Sports, for better or worse, have always been a conversational standby at the office. From March Madness pools and Super Bowl parties to corporate luxury boxes, it’s difficult to imagine American work culture without sports seasons cycling on in the background.

But one less-observed infiltration of sports into the office has to do with language. It’s a number of mundane metaphors and analogies: Call an audible. Swing for the fences. Don’t drop the ball. This knowing talk of sports isn’t just something that alienates the athletically agnostic. According to some management scholars, the winners-and-losers dichotomy at the heart of sports metaphors isn’t actually that helpful and can even be detrimental to a business.

“It's appealing, sexy, and glamorous … so of course it's human nature to want to be the best and beat the competition,” says Freek Vermeulen, an associate professor of strategy and entrepreneurship at the London Business School who wrote a piece in Harvard Business Review on sports metaphors at work. “But if you really look at companies that are sustained, successful over time, their focus is really different. Their focus is building a good organization and making the pieces fit together, making sure everybody is aligned and motivated, and these type of things. A singular focus on beating the competition often does more harm than good.”

Vermeulen argues that comparing business to sports isn’t just odd—why are so many athletes motivational speakers for corporate executives?—but that sports metaphors can be counterproductive, because they promote the idea that more resources and greater effort necessarily produce better results. Along with that, the idea that hard work can push through anything to secure a victory is misguided, as it ignores the fact that sometimes an organization simply needs more time. (In most sports, there isn’t more time.) A large statistical study Vermeulen conducted found that firms that approached their growth as a race against other companies had smaller profits than those that expanded more smoothly and steadily. Winning the race to expansion led some of the companies Vermeulen studied to destruction.

The use of sports metaphors is a reflection of cultural values as well: An international study of the use of metaphors in offices around the world showed that countries with more individualistic attitudes favor sports metaphors. On the flip side, companies whose managers are more prone to supervision are more likely to use military or family metaphors. Both sets of phrases carry with them cues indicating how managers expect their employees to act.

If there’s any dynamic in which relating to sports may be helpful, it might be hiring. Sanyin Siang is the director of the Coach K Center on Leadership & Ethics at Duke University’s Fuqua School of Business. She pushes back against the idea that sports metaphors can’t be effective ways to think about team building. “When you're recruiting talent, it's not just about their stats. It's about their character, team chemistry … the good teams are recruiting for that fit into culture and that character and value. It's also about the developing and fostering of that talent,” says Siang.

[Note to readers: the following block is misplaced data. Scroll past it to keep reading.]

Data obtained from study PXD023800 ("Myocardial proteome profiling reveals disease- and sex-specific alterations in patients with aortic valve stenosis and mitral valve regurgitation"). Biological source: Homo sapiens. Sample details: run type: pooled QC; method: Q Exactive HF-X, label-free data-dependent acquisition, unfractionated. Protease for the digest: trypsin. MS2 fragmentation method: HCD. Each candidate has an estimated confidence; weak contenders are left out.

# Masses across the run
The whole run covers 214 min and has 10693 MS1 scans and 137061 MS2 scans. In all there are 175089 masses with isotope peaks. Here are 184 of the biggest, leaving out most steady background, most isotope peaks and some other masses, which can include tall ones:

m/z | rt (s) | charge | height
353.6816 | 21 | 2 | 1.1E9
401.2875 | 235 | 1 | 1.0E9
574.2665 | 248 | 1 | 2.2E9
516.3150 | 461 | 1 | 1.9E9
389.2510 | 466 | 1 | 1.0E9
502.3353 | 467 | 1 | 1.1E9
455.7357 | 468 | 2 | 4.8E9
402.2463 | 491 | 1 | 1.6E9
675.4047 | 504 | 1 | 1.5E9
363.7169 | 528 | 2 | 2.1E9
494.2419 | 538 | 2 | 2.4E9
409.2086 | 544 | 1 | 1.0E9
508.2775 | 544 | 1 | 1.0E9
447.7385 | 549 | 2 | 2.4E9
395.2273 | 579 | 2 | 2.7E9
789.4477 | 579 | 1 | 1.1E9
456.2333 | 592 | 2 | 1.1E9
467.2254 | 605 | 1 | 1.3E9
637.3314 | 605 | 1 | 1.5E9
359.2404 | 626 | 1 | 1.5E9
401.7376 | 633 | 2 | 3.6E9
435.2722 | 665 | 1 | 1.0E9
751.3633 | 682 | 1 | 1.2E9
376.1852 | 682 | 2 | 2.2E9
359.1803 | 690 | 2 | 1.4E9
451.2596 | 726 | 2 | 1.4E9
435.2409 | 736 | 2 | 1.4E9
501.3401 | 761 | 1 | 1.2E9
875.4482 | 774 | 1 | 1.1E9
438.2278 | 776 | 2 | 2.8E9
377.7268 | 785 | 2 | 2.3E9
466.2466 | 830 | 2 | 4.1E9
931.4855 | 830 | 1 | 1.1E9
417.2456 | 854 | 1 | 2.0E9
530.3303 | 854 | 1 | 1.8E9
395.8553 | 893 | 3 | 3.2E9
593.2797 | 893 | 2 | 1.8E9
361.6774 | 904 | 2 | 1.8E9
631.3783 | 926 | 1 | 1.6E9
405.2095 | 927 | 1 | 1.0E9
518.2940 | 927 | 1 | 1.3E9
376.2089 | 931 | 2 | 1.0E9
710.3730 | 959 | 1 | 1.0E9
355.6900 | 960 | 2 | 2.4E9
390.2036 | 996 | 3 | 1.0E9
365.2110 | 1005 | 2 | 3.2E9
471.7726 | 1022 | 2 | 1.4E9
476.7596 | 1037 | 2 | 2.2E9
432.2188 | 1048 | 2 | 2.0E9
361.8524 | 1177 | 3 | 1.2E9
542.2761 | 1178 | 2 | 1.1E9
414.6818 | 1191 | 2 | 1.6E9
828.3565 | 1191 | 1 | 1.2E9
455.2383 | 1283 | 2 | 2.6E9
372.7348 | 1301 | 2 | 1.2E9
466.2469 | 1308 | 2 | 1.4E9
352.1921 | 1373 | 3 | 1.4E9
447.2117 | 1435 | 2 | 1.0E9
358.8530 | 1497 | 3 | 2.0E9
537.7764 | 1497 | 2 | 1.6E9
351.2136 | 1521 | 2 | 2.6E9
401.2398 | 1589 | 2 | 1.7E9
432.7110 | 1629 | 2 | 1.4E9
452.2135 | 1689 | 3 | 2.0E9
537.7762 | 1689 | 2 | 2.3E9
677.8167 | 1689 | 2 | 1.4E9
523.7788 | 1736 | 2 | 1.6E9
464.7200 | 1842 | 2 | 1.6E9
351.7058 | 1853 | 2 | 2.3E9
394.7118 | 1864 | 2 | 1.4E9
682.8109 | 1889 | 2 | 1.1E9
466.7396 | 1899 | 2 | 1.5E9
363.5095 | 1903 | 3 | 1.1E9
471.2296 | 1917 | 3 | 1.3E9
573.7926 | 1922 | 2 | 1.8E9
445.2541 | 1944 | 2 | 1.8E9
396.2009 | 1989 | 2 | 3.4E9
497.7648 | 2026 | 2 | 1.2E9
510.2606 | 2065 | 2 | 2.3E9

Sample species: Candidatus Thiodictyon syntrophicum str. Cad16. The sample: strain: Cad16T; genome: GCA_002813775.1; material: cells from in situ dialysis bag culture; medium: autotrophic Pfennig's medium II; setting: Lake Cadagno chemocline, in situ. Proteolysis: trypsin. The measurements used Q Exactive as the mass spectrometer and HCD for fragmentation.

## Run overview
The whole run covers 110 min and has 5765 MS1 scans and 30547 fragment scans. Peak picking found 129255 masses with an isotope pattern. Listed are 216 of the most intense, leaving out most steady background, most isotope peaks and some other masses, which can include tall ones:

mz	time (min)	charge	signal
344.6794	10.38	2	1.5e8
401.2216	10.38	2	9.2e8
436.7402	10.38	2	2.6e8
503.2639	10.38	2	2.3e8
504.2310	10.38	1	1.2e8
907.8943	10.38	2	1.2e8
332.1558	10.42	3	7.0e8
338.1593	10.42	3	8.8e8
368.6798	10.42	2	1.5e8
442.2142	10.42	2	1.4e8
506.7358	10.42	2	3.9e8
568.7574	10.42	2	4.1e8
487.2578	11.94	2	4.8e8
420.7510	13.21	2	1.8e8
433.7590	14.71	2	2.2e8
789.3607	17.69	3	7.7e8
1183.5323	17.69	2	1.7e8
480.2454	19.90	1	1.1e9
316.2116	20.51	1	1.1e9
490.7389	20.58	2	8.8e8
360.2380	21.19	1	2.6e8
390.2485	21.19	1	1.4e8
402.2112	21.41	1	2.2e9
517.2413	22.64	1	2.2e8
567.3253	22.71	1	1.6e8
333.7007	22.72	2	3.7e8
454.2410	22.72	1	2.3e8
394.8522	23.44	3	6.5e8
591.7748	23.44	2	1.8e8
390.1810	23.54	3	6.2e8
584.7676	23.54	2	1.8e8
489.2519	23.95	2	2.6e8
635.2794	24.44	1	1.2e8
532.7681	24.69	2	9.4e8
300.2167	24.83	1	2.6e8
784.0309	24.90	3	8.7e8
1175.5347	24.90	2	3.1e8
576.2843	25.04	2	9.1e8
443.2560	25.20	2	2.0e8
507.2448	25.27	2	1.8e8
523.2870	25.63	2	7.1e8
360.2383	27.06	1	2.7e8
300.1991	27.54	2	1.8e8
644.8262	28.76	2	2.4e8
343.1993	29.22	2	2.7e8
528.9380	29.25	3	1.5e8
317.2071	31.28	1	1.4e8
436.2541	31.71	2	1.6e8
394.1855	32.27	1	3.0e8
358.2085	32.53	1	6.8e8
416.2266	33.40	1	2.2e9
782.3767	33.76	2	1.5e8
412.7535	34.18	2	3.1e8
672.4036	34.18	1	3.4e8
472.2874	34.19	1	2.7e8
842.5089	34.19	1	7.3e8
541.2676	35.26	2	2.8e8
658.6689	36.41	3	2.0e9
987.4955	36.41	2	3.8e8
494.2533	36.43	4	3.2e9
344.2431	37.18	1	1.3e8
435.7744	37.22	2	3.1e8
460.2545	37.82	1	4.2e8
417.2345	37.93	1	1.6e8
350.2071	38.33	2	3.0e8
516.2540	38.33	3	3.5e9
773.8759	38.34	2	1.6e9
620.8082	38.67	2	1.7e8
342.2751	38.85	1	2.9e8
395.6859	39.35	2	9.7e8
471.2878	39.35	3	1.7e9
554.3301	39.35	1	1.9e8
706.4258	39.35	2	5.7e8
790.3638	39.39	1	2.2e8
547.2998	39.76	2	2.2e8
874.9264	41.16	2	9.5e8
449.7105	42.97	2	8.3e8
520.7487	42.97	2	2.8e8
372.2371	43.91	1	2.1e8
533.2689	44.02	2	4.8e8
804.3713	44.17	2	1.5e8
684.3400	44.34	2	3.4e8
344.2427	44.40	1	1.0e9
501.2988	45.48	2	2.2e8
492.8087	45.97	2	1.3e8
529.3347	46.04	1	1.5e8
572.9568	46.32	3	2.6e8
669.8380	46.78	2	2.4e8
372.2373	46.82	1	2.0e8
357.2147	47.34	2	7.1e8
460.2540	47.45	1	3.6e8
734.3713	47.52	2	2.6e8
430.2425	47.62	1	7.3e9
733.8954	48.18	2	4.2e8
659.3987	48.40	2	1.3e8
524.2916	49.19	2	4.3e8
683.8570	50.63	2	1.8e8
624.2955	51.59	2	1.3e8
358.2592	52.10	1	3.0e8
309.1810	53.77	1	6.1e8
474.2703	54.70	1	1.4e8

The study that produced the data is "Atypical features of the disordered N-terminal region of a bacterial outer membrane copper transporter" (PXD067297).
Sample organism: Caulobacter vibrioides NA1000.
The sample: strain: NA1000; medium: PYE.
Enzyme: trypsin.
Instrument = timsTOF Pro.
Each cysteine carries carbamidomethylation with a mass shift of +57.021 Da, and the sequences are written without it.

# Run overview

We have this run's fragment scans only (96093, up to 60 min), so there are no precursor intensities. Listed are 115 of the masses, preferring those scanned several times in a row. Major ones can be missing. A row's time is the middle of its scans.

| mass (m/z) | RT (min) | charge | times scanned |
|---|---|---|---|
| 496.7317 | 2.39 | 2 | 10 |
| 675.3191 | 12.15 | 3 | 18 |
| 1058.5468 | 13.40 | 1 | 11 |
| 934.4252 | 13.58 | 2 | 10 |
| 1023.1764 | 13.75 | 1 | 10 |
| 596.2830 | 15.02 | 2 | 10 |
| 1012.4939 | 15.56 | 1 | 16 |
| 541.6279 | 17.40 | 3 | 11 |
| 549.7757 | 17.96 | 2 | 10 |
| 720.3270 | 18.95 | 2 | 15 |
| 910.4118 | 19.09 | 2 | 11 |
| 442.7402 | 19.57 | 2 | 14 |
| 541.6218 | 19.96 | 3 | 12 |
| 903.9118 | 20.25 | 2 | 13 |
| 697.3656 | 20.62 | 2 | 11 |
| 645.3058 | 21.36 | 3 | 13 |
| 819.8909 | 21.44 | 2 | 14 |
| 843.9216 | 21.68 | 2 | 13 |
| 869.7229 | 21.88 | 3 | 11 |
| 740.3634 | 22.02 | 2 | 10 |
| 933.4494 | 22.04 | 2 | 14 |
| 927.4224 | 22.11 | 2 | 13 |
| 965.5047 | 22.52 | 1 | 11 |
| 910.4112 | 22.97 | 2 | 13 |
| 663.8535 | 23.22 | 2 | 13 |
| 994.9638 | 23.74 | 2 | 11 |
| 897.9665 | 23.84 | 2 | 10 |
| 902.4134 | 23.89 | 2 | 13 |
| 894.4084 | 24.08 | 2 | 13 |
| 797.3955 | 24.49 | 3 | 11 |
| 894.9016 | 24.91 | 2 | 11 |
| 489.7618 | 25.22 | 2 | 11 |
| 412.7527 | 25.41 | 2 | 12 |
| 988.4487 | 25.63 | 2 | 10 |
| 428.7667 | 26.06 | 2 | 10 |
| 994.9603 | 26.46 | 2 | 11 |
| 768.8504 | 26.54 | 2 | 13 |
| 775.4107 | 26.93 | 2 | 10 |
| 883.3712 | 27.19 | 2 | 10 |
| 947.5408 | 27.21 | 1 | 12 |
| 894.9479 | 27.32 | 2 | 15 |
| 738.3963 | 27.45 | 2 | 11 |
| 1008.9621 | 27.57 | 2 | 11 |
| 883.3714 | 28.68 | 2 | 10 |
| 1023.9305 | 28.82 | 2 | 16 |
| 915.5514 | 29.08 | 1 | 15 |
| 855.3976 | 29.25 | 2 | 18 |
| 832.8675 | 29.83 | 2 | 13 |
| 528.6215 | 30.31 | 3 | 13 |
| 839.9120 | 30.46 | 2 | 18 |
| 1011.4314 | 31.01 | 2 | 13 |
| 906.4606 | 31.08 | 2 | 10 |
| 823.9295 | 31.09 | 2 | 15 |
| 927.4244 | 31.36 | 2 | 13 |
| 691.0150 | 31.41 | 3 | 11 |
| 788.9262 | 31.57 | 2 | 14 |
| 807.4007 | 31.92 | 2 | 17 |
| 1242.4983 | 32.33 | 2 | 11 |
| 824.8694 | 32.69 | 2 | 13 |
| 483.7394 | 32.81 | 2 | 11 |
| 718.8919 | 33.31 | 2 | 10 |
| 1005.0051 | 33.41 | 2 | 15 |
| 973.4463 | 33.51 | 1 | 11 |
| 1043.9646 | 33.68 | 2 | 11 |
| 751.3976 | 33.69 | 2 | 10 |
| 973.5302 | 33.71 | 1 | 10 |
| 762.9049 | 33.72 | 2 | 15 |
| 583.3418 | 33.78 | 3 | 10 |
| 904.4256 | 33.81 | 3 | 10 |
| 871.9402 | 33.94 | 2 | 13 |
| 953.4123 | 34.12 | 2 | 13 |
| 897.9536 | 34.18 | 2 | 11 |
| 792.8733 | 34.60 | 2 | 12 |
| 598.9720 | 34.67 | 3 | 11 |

And that’s one reason that sports analogies are unlikely to leave work—they offer readymade inspirational elements. Josh Chetwynd, a sports journalist and the author of the book The Field Guide to Sports Metaphors: A Compendium of Competitive Words and Idioms, says that this tradition has been going on for more than a century in the U.S. Sports language is ingrained in business and politics, and though it may induce some eye-rolling, it’s unlikely to disappear.

“Sports metaphors really started to hit their stride at the beginning of the 20th century. We had a period where you had really literate sports writers,” says Chetwynd. “The three big sports that probably the largest number of sports metaphors come from are horse racing, boxing, and baseball, because those were the three big sports of the century and it sort of crossed over from there.”

While researching his book on the origin of sports metaphors and idioms, Chetwynd says that he found that big-name CEOs were not as likely to use them. He suspects that one reason why sports metaphors are more commonly used by managers rather than visionary CEOs is that the former has to motivate staff, while the latter is doing the kind of big holistic thinking Vermeulen thinks is better off without being influenced by sports. “I think there's some positives to it, but I don't disagree with the concern of the idea that ‘we're all about winning,’ and sports gives us that. Certainly that's one of the big problems when we use sports language in politics. We're talking about the horse race, we're talking about who's up and who's down instead of talking about policy and governance,” says Chetwynd.

Vermeulen isn’t confident that his arguments will persuade businesspeople to drop sports metaphors. But it’s worth stressing that the reality of the business world is that both a company and its competitor can both be winners (or losers)—something that seems to be lost in sports metaphors in the workplace. “I think the elements in sports that do more harm than good are the racing and competitive elements. Very often in sports, it's some sort of a race, whether it's running fast, jumping high, or throwing a disc—and that is quite a unidimensional thing, building an organization and becoming a good organization is certainly not unidimensional,” says Vermeulen. “Analogies can certainly help you, but if you have a wrong or skewed mental model, it can lead you astray.”

This article is part of a week-long series of articles about the business of sports. Joe Pinsker on the future of corporate sponsorship is here. Alana Semuels on publicly-financed sports stadiums is here. Gillian White on the struggle for equal pay in U.S. soccer is here.